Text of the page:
Companies need to take steps to bolster their cybersecurity measures to ensure that employees working remotely are able to work securely with information security a priority. This also includes updating any relevant policies, procedures and protocols for accessing information online (for example, not using public Wifi, what to do if a corporate device is lost or stolen). 

Good employee communication is key once more. Send hints and tips, and reminders via pop-up notifications to reinforce the importance of cybersecurity and inform about the cyber security risks during the pandemic.

 

4. DDoS attacks are increasing cyber security threat

Distributed denial of service (DDoS) attacks are designed to cripple an intended target’s ability to provide online services. This happens when its online systems are flooded with requests, which overwhelms them and takes them offline. This forced downtime can translate to huge financial losses for the company that’s been targeted. 

Cyber security company Imperva found a 30% increase in DDoS attacks on financial services companies during 2020.

 

An additional threat, the Ransom DoS (where criminals attempt to extort a company by promising they will cripple its servers if they do not pay a ransom) is also on the rise.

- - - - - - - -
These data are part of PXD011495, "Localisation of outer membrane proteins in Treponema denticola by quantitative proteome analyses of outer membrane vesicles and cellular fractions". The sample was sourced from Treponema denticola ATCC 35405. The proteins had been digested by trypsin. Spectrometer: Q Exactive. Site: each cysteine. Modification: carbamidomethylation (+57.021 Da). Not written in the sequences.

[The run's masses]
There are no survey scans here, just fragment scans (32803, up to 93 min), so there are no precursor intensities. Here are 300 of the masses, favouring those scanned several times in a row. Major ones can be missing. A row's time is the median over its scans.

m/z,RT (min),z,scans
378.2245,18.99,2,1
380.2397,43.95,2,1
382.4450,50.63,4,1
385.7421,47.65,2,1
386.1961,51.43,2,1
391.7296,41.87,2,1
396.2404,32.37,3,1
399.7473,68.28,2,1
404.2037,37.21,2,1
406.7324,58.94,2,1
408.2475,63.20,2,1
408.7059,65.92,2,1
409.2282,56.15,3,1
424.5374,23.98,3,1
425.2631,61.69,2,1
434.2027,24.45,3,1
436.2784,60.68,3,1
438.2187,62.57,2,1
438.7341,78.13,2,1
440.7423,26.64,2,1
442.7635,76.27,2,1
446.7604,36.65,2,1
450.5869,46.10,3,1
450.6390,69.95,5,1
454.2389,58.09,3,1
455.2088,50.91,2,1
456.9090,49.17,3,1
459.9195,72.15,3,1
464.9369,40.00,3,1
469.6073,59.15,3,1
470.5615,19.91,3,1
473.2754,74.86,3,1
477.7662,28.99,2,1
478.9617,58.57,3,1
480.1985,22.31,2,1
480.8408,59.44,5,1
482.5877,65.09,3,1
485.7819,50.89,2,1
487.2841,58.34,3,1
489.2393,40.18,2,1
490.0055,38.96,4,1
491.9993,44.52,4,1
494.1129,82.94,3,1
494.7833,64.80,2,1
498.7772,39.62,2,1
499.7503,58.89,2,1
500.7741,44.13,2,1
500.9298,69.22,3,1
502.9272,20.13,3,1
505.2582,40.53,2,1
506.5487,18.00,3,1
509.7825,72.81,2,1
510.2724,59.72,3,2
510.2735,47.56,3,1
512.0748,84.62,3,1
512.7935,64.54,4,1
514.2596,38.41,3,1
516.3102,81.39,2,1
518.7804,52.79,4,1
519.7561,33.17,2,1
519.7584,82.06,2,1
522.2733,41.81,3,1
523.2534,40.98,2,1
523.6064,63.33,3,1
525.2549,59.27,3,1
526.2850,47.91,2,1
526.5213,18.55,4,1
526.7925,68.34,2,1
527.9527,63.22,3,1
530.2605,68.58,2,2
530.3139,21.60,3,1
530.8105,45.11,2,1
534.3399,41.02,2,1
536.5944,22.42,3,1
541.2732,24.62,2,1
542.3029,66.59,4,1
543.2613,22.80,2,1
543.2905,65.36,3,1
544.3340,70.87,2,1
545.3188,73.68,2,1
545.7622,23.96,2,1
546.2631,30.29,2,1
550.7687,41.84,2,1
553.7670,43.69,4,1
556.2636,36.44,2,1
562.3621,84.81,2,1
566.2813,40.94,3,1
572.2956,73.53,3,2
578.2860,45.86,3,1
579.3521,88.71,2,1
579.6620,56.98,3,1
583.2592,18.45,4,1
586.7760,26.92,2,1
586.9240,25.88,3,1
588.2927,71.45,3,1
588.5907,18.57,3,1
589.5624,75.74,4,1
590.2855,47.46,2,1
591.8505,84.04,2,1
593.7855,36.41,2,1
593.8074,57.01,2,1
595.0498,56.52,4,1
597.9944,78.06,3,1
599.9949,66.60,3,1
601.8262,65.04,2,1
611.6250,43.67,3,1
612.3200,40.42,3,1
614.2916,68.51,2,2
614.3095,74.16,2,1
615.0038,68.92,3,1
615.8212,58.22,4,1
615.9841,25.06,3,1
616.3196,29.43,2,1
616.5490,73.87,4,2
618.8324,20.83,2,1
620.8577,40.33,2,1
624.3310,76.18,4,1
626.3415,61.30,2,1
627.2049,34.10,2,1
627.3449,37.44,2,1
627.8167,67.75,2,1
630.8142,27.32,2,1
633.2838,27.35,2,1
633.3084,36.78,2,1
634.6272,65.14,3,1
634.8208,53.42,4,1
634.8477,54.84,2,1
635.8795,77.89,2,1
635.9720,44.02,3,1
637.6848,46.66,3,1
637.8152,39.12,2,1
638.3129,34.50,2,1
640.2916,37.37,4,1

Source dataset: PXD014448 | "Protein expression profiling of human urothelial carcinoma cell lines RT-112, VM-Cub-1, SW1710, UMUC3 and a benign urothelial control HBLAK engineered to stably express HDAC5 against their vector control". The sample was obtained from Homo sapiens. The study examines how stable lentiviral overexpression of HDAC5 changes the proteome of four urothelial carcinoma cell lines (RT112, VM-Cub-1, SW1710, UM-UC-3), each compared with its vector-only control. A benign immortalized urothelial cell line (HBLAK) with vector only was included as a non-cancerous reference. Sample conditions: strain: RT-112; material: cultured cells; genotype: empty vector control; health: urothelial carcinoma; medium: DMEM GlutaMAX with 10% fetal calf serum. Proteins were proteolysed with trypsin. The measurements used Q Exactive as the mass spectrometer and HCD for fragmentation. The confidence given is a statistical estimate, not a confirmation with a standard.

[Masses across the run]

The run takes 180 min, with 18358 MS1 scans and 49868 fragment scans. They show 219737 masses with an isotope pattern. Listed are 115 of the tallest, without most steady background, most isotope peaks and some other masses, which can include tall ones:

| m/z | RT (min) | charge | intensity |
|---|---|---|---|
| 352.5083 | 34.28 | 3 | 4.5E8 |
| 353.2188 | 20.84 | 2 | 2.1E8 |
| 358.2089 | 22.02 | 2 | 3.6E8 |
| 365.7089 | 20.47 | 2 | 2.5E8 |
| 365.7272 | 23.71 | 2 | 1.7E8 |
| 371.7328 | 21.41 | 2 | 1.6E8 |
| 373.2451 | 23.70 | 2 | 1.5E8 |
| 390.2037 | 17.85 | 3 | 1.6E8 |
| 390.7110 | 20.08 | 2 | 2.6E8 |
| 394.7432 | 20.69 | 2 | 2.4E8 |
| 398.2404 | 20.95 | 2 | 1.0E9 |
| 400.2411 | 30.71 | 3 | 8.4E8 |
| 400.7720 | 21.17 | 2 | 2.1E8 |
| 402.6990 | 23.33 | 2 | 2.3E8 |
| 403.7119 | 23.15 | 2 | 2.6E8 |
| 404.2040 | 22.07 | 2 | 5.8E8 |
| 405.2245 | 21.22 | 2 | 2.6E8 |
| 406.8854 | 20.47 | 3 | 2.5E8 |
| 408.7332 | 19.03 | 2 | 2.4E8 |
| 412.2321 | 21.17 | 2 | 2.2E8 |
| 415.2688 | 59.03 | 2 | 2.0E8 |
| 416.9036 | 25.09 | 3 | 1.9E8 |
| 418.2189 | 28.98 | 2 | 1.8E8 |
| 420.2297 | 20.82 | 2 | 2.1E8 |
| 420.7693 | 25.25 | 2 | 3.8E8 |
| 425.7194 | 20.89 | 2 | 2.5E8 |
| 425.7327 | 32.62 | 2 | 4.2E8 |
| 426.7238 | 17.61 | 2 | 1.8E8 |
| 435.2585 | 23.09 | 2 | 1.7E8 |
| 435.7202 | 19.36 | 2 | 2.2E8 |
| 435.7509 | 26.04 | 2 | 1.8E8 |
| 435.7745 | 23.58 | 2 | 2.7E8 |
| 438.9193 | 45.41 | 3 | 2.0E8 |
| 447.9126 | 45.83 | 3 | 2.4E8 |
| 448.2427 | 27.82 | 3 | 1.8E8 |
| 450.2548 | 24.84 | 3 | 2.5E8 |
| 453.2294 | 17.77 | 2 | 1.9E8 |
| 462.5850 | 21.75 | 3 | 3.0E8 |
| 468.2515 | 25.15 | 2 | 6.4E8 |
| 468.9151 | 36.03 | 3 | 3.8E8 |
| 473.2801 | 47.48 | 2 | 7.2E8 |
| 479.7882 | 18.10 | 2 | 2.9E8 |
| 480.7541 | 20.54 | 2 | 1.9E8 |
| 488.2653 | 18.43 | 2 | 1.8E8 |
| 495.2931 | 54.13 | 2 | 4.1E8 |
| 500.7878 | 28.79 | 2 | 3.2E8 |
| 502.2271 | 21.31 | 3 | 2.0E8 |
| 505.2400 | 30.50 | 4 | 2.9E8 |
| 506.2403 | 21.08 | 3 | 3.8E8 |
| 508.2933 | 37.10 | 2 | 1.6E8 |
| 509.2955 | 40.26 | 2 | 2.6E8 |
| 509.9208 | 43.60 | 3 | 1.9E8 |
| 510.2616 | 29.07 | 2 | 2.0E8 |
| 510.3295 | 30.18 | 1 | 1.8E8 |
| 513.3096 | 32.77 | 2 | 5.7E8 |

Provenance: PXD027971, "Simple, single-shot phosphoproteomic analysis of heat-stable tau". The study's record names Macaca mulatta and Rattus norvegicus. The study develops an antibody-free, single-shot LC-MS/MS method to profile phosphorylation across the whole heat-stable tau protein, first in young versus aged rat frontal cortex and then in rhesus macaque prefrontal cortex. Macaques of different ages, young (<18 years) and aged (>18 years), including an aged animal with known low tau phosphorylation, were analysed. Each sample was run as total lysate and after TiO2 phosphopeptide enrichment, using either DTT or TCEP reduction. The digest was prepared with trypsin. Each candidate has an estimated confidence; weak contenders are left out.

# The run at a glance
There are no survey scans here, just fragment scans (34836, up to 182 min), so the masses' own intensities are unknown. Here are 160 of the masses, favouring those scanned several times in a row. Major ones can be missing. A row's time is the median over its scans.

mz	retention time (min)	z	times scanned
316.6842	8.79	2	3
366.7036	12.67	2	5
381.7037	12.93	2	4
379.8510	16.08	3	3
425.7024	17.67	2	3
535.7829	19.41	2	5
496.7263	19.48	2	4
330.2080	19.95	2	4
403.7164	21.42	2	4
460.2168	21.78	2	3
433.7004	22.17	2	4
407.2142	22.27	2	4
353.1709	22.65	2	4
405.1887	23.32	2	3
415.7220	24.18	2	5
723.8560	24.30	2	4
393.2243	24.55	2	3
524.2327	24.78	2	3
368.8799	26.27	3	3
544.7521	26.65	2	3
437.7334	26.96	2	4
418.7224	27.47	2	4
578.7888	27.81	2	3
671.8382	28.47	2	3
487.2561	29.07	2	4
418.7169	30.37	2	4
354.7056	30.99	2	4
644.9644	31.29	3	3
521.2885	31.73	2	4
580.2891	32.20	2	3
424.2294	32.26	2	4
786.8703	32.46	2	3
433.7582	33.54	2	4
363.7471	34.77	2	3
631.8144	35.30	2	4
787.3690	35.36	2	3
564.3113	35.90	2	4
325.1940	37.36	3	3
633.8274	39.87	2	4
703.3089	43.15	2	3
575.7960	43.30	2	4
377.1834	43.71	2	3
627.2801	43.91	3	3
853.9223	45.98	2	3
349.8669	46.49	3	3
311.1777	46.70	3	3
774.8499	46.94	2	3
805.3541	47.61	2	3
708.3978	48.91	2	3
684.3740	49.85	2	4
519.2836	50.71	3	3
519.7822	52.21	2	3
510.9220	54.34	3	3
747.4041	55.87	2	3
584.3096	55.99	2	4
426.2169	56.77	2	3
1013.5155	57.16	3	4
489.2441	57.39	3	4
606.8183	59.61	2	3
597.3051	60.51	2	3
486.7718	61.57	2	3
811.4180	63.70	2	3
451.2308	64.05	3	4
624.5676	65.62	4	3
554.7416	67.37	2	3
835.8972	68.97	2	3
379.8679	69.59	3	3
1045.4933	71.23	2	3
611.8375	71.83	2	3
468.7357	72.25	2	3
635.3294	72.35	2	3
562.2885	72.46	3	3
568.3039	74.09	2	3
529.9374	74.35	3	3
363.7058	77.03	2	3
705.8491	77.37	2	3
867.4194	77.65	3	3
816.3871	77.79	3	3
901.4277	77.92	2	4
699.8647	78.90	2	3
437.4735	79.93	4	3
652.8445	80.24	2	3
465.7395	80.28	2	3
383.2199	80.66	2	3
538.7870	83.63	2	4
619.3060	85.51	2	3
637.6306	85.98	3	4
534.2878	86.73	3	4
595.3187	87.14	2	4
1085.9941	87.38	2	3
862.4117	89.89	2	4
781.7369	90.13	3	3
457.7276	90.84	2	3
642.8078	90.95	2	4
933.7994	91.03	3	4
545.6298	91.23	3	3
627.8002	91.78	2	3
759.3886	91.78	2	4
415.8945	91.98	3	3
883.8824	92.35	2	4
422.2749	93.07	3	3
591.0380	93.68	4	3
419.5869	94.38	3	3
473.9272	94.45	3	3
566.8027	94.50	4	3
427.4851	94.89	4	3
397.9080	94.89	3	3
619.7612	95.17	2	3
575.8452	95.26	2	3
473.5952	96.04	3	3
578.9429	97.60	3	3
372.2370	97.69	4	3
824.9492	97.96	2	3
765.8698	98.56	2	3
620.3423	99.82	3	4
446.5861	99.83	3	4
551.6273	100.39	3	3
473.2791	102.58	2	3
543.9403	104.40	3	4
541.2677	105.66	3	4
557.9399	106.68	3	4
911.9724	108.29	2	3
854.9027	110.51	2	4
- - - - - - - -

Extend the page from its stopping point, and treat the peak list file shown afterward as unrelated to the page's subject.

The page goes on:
The Financial Services Information Sharing and Analysis Center (FS-ISAC) estimates that this has targeted more than 100 financial services companies since 2020, including banks, payment companies, exchanges, credit card issuers, payroll firms, insurance companies and more.

 

What to do: Be prepared for when, not if, a DDoS could happen

Ensure that the internet service provider your company uses has the appropriate bandwidth to handle large volumes of traffic. It should also be able to throttle an influx of bad traffic quickly. Many companies mistakenly believe that by moving to cloud hosting, there are minimized dangers to information security. The reality is, the dangers are still there – they’re just shifted to a new location.  There are specialized DDoS mitigation services you can enlist to ensure that your systems are compliant.